Oliver is…

He that hath a beard is more than a youth, and he that hath no beard is less than a man

…monkeying around

I sometimes criticise the lazy way in which white man has named places in Australia. Generally it seems like they’ve just had a quick look and used a description as a place name (Broken Hill, Blue Mountains, Mount Buggery) or they’ve just used a name familiar with them from back home (Newcastle, Victoria, George Street). Having come all this way, you’d think they could put a bit more effort into things.

Simple as it is (and probably quite useful to begin with — “Just make your way over the Blue Mountains and you’ll find the cows”) it’s far better than the Indian way of doings things.

Imagine there’s an island that’s crawling with monkeys. There are also some very elaborate caves dug into the rock. There’s a couple of nice hills. There’s also a statue of an elephant. What would you name it?

If you answered “Obviously I’d call it after the statue and then move the statue off the island so it made no sense”, you’d win a prize. You’d also be robbing me of a blog full of nostalgic computer game quotes and while you may think that would upset me, you have to remember that I am rubber, you are glue.

Caves (with no Daves)

The traditional Marathi name for the island is Gharapuri, which means “city of caves”. It’s the Portuguese you have to blame for calling it Elephanta.

There are five caves on the island that have been carved out of the rock. It’s an impressive sight which an incredible amount of work has been put into, especially as they’re still safe, but after seeing how magnificent the first one is, the rest seem a little basic and, at time, just unfinished.

The caves were built between the 5th and 8th centuries, but no one agrees on who actually did it. Generally because people have ridiculous ideas that they were not man-made.

The Portuguese tried to take the elephant statue with them, but it was made out of rock and pretty heavy so it dropped into the sea. When the British came, they went to find the elephant and they brought it back to the mainland. It now sits outside Mumbai Zoo, something I didn’t go to see because it’s often voted the worst zoo in the world.

Elephanta island main cave

Elephanta Island cave
Elephanta Island unfinished cave

The British also left their mark on the island by putting two massive cannons on what is now known as Cannon Hill. I can’t really find out much about them apart from some other people have had their photos taken with them.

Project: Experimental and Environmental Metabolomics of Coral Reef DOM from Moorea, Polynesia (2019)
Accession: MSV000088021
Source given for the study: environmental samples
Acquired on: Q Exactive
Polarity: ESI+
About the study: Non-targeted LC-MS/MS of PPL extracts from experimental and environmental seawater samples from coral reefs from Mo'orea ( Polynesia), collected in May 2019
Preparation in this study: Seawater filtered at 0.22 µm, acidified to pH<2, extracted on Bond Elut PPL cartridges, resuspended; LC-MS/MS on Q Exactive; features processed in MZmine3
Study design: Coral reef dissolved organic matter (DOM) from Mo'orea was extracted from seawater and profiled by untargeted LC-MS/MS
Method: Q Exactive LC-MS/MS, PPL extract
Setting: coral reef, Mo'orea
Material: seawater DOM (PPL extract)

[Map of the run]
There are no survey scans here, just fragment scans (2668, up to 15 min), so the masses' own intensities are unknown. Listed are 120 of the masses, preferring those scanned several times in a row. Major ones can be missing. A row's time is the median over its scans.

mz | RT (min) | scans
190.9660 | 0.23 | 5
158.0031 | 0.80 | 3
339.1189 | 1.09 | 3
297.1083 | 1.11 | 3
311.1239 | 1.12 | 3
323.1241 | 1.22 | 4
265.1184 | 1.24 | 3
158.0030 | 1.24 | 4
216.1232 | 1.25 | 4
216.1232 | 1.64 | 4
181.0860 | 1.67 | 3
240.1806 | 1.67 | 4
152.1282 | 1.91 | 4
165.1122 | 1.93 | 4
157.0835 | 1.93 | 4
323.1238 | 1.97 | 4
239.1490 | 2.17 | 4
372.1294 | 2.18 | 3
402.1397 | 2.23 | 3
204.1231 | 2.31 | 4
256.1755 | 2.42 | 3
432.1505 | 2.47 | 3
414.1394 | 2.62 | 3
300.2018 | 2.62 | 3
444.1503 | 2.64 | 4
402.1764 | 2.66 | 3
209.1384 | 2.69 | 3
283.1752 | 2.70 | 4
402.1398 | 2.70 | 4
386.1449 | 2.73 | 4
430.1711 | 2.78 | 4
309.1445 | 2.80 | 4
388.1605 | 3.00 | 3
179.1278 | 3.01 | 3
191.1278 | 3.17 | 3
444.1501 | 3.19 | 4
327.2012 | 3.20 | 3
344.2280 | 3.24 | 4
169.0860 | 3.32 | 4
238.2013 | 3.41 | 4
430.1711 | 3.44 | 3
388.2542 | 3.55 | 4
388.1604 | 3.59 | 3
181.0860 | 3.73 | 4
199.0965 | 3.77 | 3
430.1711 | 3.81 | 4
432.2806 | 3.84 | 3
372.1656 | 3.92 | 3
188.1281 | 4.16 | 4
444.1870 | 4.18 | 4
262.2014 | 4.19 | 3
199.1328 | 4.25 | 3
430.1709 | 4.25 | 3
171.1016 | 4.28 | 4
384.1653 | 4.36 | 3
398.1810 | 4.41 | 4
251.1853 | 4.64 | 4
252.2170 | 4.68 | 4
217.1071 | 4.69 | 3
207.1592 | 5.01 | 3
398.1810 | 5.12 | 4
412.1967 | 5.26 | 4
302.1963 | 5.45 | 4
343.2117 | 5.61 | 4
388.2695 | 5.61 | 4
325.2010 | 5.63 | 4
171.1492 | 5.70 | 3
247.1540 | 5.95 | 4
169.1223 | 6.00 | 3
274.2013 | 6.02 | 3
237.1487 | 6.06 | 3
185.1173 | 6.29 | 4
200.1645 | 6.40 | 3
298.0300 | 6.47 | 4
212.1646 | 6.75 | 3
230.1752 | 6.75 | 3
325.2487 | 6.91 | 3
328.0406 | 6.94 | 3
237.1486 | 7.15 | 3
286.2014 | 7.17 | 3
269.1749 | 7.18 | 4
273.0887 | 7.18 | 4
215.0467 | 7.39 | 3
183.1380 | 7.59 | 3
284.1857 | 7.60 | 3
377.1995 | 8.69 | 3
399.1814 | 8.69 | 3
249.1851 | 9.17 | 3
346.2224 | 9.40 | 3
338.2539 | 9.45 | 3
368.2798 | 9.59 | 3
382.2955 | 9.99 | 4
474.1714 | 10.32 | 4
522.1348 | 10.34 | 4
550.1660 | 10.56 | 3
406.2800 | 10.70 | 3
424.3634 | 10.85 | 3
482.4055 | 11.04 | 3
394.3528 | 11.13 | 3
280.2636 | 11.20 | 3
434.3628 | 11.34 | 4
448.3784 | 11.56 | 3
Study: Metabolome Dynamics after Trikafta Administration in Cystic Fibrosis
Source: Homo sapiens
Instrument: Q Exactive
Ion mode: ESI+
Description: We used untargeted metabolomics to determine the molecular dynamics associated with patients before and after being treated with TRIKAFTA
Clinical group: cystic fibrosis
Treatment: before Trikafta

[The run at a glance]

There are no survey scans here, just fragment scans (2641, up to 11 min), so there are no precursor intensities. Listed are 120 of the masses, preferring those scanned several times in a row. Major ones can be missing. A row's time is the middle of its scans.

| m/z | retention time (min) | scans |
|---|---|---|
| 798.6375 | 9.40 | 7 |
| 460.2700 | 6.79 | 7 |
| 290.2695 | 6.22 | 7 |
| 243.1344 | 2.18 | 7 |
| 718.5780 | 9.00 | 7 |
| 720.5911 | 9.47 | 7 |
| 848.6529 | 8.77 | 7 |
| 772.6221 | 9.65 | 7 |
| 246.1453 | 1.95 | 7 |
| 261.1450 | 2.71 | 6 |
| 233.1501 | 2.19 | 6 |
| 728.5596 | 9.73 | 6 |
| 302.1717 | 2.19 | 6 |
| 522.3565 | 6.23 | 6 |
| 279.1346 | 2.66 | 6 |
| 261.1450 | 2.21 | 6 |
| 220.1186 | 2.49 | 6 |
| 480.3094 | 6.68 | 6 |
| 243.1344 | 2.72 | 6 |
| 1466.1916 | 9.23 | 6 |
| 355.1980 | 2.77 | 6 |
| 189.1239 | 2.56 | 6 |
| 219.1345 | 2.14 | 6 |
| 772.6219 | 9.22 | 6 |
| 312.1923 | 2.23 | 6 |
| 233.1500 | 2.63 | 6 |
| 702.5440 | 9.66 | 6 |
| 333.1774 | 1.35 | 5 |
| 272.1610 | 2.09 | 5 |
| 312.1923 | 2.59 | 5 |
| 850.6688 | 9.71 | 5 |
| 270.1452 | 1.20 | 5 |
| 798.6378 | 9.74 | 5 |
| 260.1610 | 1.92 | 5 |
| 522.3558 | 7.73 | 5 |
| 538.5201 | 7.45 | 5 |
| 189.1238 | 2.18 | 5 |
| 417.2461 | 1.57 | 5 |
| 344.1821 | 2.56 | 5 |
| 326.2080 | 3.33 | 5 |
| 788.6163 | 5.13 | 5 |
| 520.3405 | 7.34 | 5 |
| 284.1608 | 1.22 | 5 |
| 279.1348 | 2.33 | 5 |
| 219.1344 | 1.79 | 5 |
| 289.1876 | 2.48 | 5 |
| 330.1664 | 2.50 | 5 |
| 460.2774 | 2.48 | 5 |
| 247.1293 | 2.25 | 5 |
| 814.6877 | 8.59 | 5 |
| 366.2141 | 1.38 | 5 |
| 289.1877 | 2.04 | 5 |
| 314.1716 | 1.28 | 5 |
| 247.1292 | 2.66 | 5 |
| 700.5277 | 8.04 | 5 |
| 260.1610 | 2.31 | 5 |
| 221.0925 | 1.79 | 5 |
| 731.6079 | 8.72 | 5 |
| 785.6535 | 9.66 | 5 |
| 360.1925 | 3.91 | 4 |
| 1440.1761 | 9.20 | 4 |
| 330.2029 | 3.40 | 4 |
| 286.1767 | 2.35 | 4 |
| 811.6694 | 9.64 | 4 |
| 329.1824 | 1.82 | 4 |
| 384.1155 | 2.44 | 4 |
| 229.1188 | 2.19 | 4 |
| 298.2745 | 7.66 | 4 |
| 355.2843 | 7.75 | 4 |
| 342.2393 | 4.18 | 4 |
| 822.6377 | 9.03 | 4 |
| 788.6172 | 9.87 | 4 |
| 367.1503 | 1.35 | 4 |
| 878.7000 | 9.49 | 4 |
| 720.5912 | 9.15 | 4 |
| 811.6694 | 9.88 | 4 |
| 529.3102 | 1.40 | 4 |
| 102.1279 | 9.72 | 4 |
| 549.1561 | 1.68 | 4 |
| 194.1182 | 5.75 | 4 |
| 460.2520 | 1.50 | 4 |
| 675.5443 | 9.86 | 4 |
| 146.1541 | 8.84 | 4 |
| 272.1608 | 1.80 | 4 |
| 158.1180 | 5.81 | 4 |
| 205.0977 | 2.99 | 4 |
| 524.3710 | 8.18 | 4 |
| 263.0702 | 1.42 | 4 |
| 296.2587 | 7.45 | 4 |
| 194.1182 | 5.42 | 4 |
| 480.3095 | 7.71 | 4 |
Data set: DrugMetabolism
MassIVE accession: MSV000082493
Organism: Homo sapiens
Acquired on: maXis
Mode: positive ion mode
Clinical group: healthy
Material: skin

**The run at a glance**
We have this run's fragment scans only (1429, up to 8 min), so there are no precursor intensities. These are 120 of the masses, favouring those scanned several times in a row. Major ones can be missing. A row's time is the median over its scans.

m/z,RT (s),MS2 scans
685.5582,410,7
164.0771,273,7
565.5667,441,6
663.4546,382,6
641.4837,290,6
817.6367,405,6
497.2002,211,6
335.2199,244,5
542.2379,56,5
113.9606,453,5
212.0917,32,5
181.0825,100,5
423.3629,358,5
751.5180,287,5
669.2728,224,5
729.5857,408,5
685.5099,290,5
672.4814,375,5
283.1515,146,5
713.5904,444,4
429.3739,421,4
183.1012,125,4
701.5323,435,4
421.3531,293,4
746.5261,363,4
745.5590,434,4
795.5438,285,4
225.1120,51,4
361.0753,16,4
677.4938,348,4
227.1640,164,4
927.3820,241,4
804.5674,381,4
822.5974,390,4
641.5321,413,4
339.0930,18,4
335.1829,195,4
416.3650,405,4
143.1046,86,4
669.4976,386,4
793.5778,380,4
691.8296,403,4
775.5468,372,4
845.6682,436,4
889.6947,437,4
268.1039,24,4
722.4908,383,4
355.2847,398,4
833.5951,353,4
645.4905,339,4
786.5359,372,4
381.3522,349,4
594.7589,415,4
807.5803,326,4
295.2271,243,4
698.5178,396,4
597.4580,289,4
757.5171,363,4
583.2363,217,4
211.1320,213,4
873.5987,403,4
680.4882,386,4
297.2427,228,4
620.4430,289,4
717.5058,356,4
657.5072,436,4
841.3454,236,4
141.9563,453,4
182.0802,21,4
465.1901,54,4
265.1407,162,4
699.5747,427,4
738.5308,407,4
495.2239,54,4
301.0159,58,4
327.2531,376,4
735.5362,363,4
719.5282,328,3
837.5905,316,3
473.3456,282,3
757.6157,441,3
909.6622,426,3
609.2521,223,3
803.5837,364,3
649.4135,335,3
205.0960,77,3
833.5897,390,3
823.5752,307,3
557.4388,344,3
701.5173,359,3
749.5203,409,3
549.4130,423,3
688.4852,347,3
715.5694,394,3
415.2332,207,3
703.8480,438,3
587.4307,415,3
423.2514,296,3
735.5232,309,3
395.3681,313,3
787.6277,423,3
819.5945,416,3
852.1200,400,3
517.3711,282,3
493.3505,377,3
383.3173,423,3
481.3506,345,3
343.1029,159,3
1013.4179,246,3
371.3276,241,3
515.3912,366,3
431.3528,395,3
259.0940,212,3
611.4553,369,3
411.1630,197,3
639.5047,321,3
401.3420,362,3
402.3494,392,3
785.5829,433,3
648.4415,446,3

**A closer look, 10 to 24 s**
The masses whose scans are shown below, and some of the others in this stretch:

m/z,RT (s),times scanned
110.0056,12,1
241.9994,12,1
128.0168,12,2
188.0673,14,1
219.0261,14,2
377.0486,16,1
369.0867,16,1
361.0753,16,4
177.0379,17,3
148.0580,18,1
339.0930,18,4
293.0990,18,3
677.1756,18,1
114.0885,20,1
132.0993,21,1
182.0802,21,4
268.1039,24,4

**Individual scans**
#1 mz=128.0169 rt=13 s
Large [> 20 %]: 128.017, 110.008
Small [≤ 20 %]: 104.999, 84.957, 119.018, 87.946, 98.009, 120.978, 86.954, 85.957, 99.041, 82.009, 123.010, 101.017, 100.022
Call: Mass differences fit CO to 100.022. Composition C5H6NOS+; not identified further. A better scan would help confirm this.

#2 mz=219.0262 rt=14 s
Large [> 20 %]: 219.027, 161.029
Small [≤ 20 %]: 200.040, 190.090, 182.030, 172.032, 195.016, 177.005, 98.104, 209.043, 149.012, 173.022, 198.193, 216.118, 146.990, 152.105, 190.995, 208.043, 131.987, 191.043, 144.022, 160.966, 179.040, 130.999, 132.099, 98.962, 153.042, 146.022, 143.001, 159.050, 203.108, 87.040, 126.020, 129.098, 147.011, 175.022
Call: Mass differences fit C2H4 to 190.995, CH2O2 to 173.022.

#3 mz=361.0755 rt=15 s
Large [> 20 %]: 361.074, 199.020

Elephanta Island cannon


I can’t remember coming across wild monkeys before. Last time I was in India some beggars were using them as a novel way to get money out of me and when I was in Singapore as a kid one of the basketball-playing monkeys sat on my head for a while, but I don’t think either of those count as wild.

On what should be called Monkey Island™, there were loads of them. Small cute ones, big scary ones that scream at you and try to steal your water, some that state into other monkeys’ bums. All sorts.

Elephanta Island monkeys

Rhesus monkey

Monkey looking in monkey bum

Cheap tat

For many people, the best part about going to any relatively nice, perhaps slightly touristy attraction these days is the rows and rows of stalls trying to sell exactly the same piece of tat as the person next to them. If this is your thing, you will not be disappointed by Elephanta Island.


Filed under: asia, , ,

2 Responses

  1. Dave says:

    I found that tourism literature really doesn’t take advantage of wild monkeys when promoting places, when they’re usually the best things. I had monkey fun in most South/South East Asian countries I visited, and it’s good to see you’ve joined the club of Taking Photos of Monkeys Staring Into Other Monkeys’ Arses. Welcome!

    • Oliver says:

      When they pose like that for you, there’s very little else you can do. I have multiple snaps of the same moment, just in case loads didn’t turn out properly for some reason.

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